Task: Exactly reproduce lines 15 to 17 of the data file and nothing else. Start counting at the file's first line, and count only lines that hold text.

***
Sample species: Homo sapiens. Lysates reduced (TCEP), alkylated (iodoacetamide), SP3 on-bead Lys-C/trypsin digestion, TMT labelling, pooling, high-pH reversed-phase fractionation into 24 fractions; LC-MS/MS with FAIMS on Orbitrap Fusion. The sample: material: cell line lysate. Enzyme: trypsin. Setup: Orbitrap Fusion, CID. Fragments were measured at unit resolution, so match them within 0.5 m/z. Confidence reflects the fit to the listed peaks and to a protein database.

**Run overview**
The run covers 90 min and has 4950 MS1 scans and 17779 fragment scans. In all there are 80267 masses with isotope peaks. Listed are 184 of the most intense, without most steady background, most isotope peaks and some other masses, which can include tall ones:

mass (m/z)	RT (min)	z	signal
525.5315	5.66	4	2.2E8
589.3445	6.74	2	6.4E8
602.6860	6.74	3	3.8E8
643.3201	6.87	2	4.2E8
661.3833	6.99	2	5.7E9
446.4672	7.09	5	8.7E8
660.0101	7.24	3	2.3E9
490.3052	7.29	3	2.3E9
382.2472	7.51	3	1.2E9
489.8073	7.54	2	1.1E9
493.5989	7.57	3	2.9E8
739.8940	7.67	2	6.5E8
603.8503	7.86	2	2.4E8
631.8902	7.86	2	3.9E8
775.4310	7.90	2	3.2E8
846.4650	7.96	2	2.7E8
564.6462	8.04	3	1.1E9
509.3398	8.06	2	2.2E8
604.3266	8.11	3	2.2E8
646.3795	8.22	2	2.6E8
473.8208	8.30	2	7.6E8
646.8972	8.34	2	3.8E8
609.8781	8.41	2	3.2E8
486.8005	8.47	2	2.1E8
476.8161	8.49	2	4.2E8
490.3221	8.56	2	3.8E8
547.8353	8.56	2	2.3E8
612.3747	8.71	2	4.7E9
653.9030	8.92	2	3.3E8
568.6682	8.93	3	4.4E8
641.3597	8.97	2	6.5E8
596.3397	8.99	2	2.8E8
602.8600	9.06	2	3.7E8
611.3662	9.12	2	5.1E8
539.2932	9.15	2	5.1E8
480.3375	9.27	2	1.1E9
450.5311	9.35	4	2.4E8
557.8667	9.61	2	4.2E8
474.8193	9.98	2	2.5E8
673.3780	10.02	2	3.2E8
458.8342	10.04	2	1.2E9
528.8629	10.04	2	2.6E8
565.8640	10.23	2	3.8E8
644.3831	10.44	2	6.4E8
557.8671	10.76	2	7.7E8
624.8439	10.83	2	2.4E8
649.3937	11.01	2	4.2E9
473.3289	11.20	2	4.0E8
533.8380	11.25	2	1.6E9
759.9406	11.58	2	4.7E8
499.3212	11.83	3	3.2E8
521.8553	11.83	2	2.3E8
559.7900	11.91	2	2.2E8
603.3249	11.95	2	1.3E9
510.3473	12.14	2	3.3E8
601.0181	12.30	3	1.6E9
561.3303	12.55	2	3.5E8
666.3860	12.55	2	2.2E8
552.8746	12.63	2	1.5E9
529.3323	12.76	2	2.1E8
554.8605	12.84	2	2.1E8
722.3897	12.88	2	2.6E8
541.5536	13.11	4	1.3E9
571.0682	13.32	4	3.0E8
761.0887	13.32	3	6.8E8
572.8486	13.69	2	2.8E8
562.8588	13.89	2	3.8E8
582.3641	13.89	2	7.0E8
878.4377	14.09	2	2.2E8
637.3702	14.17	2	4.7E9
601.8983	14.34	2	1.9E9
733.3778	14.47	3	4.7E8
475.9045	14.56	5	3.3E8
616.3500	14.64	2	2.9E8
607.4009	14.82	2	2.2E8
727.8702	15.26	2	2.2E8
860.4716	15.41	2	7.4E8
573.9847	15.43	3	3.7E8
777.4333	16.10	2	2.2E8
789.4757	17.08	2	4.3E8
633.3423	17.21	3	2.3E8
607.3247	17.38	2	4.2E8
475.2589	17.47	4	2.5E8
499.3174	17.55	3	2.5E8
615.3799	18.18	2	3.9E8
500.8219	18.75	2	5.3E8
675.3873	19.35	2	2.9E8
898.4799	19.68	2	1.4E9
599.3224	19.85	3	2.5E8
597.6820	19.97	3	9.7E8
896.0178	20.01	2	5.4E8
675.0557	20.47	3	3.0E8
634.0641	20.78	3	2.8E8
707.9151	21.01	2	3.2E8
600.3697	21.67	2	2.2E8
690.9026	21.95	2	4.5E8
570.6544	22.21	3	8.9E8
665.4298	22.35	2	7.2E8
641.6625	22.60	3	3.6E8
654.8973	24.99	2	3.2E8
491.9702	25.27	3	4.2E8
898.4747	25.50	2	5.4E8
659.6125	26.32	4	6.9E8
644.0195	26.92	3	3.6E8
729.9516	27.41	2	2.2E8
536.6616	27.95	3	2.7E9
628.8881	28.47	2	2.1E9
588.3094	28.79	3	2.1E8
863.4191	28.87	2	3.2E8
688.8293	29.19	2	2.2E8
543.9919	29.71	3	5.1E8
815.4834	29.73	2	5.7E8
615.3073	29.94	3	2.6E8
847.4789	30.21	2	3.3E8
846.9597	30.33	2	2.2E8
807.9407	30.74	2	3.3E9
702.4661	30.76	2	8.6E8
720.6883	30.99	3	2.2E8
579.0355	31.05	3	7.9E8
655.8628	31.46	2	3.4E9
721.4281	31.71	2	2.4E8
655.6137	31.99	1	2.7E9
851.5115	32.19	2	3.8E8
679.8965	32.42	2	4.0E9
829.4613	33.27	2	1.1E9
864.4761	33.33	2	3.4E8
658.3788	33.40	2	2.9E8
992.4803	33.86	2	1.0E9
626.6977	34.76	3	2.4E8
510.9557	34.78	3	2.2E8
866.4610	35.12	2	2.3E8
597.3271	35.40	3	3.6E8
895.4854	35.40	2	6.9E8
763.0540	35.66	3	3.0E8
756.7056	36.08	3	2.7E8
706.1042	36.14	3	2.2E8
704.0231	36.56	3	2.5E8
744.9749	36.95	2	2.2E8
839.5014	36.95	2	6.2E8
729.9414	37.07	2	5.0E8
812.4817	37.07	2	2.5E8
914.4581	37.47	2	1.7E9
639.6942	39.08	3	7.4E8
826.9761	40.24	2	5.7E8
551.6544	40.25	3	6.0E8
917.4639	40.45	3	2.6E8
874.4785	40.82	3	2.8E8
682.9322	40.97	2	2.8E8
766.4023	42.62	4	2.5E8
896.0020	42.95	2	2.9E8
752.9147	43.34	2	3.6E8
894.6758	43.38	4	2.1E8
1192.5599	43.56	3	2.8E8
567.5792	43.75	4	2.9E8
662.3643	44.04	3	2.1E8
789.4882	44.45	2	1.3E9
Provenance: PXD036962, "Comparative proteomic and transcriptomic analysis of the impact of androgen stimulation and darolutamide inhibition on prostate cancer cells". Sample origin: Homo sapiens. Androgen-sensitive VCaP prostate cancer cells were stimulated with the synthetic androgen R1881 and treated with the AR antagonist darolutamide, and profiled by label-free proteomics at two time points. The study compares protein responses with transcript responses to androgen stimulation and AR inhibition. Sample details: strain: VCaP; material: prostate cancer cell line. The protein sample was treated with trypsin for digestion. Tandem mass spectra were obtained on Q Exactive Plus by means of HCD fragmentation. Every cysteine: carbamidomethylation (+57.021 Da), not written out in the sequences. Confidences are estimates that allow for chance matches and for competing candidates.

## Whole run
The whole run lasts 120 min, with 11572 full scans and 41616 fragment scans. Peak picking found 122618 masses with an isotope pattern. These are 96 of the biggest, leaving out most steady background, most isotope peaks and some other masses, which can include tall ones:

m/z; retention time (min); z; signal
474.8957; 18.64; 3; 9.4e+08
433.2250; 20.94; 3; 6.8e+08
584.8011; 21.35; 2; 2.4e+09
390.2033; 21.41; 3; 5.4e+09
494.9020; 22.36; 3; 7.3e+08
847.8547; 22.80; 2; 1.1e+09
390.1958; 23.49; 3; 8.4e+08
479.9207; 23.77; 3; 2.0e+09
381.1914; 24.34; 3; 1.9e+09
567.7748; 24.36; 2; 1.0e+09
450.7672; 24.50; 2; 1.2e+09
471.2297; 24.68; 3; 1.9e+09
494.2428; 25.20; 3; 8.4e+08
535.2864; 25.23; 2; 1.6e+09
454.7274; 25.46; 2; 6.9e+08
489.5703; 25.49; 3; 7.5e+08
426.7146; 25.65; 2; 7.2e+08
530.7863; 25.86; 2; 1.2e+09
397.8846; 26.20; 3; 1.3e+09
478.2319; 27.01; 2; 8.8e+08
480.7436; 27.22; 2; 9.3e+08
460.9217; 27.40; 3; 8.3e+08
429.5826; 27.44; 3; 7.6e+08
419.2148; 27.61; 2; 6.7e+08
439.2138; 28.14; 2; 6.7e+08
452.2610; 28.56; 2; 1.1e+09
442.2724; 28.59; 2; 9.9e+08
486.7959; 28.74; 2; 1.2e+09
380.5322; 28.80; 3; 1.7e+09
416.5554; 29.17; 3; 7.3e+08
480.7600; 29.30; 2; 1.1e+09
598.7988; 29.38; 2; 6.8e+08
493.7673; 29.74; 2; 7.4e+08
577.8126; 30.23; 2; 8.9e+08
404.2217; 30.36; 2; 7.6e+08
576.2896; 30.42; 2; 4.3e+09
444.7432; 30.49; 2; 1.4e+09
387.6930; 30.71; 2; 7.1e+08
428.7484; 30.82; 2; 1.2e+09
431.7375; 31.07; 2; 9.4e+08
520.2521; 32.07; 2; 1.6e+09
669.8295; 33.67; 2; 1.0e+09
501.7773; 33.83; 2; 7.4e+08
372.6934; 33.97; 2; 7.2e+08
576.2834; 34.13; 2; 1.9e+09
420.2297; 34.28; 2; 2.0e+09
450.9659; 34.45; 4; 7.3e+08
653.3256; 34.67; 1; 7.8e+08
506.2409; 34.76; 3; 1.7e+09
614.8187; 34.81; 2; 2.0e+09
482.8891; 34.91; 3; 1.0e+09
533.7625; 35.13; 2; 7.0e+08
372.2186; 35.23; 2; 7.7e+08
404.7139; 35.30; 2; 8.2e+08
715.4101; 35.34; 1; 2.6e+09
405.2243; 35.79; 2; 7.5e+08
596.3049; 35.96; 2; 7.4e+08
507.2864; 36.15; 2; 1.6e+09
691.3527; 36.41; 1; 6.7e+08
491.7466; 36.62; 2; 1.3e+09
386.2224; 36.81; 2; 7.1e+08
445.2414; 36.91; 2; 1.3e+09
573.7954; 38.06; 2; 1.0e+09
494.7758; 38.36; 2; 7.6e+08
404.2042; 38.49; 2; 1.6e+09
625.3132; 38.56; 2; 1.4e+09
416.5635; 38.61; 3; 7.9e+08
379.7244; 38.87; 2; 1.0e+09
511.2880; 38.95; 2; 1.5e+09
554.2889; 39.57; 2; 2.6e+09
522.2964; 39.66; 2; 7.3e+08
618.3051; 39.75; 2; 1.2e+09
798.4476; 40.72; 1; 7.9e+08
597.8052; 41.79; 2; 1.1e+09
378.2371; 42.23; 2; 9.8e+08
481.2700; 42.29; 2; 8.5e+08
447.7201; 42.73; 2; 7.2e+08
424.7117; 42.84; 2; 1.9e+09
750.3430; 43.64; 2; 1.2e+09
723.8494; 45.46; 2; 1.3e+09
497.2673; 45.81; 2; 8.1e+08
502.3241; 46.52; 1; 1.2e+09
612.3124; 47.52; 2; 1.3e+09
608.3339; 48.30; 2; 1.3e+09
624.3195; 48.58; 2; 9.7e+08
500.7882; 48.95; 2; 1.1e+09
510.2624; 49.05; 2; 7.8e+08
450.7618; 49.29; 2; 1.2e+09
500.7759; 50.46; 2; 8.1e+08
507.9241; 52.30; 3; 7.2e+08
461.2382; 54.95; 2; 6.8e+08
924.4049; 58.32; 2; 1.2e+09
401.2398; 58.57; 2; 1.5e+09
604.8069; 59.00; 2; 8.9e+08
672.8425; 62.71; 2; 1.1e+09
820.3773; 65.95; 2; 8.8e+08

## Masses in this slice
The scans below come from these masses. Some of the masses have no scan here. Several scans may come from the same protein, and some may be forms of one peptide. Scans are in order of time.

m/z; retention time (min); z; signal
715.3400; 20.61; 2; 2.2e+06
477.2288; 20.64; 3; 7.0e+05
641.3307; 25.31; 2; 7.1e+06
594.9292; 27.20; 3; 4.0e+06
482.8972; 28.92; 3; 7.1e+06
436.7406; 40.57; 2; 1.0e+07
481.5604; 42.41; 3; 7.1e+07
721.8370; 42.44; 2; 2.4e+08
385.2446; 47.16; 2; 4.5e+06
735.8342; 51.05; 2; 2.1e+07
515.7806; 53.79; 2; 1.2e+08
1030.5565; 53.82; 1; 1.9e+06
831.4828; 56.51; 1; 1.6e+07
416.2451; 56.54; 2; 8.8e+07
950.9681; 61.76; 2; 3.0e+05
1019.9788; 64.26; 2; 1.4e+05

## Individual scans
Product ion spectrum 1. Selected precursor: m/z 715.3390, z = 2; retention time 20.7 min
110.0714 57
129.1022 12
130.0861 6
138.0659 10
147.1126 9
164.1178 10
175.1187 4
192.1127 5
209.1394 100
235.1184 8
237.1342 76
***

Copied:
493.5989	7.57	3	2.9E8
739.8940	7.67	2	6.5E8
603.8503	7.86	2	2.4E8